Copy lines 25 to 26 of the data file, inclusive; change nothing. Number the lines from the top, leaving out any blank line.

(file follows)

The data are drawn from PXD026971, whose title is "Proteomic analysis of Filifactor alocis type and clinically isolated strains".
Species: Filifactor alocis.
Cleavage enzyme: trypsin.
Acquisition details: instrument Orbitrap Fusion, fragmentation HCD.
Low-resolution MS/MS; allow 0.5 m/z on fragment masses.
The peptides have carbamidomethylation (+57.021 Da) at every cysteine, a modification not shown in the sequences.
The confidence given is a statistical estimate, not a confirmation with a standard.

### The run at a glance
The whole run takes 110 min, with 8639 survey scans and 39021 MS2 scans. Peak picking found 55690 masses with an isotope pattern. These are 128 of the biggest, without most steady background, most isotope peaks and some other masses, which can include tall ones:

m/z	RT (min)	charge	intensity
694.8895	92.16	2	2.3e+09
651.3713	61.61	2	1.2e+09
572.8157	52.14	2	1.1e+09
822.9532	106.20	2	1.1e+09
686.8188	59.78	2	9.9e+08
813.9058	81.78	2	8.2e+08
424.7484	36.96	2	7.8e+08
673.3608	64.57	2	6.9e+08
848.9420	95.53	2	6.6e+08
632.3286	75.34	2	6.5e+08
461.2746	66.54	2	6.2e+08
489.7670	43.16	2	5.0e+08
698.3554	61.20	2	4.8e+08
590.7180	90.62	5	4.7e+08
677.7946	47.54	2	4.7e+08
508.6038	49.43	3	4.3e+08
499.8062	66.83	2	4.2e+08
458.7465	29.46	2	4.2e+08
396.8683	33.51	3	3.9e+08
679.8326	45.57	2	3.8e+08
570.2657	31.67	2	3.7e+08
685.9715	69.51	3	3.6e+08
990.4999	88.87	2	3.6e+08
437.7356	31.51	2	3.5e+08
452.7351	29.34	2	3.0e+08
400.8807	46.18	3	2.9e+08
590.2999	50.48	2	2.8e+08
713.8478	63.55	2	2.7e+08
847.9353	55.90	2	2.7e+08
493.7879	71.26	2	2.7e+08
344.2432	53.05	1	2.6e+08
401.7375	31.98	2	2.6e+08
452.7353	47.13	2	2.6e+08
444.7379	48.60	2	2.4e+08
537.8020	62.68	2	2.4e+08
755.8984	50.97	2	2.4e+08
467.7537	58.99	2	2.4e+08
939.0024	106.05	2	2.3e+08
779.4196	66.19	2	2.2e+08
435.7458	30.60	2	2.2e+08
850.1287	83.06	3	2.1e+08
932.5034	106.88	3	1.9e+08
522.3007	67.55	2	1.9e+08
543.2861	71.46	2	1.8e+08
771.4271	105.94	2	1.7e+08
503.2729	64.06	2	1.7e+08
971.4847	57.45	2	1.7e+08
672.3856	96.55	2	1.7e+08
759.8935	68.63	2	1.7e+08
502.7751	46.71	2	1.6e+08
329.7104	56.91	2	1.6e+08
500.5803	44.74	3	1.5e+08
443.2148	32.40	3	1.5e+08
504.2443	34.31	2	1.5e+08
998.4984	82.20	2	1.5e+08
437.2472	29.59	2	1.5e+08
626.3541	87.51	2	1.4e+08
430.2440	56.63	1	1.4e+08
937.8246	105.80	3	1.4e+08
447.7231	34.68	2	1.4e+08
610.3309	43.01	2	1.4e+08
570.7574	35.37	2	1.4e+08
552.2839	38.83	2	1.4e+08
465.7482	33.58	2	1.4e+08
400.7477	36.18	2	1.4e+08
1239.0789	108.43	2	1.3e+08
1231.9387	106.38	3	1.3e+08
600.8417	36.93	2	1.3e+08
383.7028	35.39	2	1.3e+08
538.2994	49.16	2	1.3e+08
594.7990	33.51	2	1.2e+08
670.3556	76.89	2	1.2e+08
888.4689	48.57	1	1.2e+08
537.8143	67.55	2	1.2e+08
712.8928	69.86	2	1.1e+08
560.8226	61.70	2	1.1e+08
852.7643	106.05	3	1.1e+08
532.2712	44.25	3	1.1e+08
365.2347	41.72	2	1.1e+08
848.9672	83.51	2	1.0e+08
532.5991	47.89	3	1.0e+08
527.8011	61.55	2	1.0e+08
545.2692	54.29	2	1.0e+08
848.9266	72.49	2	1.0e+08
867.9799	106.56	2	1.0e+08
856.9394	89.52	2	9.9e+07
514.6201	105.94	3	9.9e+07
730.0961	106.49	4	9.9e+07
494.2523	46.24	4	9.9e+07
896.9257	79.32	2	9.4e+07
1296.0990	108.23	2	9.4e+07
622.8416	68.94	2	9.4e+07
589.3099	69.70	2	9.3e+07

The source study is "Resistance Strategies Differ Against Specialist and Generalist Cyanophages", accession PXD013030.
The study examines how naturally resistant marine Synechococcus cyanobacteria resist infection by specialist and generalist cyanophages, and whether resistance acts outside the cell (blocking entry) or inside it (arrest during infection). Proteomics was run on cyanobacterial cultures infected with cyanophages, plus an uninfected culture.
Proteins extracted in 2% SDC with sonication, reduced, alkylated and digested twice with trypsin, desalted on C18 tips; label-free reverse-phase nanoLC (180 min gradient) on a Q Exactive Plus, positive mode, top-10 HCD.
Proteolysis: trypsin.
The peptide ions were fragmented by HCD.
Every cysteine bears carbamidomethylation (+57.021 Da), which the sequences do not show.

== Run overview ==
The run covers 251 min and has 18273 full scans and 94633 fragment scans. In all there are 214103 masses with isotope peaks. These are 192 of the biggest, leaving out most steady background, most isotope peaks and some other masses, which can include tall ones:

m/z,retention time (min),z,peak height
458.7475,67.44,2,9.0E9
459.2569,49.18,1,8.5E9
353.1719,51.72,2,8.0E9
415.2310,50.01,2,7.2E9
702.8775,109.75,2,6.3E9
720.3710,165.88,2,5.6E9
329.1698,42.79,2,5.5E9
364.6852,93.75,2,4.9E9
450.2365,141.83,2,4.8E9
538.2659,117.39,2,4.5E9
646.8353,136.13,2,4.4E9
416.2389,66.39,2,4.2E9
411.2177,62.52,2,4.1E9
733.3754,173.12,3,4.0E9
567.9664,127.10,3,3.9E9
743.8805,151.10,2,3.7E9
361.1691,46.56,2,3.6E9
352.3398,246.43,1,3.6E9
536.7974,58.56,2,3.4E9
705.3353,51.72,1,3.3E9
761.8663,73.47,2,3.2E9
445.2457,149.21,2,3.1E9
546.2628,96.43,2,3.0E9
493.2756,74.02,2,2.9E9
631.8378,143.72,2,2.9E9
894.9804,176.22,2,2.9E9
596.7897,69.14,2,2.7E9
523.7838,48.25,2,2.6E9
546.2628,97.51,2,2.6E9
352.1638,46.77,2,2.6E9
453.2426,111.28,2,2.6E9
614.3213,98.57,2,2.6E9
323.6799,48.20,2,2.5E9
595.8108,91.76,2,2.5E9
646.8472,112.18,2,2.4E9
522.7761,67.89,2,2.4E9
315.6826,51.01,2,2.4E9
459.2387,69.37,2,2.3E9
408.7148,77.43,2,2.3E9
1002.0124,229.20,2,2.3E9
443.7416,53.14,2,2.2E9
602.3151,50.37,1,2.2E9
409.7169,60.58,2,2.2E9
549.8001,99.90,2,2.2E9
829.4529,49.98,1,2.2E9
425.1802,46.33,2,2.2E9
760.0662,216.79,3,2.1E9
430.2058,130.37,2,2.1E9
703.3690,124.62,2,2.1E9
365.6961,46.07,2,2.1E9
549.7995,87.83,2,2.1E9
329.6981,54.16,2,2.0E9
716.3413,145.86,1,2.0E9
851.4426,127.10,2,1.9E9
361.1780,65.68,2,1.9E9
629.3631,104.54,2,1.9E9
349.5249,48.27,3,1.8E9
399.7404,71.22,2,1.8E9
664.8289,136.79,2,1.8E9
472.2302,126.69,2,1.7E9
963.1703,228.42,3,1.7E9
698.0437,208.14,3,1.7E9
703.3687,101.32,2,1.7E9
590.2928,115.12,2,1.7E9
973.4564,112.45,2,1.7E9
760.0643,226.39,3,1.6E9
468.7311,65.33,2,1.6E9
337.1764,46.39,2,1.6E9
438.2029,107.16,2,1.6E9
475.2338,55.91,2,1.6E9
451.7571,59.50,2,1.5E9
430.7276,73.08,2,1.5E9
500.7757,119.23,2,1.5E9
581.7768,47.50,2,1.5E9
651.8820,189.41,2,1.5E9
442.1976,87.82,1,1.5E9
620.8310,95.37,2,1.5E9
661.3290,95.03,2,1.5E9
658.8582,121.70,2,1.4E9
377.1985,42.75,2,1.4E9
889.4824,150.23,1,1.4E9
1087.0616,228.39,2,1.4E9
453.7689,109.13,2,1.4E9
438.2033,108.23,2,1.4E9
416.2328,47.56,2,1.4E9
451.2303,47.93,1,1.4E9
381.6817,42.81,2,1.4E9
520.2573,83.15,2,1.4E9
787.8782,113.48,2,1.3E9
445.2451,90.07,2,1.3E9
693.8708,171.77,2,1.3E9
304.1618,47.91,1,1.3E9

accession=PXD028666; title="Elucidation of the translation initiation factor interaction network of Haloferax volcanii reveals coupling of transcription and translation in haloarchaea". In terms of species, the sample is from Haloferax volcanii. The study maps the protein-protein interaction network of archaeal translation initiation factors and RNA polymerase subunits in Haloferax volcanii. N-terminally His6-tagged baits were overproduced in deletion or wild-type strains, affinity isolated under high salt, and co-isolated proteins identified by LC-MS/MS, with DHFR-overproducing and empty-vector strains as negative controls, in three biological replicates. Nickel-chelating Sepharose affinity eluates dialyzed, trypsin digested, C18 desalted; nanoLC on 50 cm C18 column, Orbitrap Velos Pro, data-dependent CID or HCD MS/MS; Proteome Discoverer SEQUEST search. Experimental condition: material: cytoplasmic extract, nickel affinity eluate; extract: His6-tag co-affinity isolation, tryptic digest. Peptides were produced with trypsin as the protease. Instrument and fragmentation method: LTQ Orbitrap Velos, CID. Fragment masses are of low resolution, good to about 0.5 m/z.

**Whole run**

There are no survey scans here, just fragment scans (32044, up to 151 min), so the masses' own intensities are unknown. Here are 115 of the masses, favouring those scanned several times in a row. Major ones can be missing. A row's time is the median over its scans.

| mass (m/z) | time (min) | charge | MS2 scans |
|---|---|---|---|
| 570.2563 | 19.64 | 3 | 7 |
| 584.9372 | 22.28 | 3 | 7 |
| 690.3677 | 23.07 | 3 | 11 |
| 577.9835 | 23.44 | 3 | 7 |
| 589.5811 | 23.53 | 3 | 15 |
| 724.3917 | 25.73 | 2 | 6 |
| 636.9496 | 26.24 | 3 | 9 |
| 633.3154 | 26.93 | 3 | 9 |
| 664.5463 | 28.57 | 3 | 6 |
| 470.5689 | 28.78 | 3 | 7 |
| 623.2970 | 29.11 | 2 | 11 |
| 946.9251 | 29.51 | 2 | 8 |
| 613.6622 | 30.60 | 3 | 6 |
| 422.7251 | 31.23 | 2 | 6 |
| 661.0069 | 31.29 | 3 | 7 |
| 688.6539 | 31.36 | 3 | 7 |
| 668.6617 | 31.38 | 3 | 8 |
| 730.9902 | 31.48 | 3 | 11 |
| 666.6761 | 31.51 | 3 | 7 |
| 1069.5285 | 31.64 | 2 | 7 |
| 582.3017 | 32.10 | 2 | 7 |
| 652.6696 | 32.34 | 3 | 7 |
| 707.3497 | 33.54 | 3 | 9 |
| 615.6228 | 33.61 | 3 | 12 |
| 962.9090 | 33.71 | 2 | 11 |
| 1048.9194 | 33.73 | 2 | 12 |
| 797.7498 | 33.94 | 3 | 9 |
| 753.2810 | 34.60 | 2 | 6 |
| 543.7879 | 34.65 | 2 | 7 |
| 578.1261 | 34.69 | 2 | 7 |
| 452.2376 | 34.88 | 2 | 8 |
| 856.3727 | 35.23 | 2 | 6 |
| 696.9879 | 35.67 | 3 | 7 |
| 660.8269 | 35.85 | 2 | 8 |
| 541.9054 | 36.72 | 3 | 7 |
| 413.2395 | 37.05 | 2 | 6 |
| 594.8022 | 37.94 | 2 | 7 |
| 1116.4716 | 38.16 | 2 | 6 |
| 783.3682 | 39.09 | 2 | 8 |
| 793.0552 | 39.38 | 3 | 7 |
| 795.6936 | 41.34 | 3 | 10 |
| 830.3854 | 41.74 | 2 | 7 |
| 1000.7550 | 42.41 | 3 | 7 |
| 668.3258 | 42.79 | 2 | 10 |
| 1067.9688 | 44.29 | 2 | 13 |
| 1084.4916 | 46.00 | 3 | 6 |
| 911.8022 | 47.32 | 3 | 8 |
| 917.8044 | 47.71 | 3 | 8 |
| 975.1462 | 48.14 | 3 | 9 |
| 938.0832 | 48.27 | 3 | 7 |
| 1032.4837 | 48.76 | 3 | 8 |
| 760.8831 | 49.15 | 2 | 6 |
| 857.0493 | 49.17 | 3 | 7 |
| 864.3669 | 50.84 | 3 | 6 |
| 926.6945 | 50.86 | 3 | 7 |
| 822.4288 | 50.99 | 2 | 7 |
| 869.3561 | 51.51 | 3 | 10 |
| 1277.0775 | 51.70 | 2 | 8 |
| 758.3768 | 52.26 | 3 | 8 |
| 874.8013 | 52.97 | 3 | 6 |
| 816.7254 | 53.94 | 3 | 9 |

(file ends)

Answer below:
677.7946	47.54	2	4.7e+08
508.6038	49.43	3	4.3e+08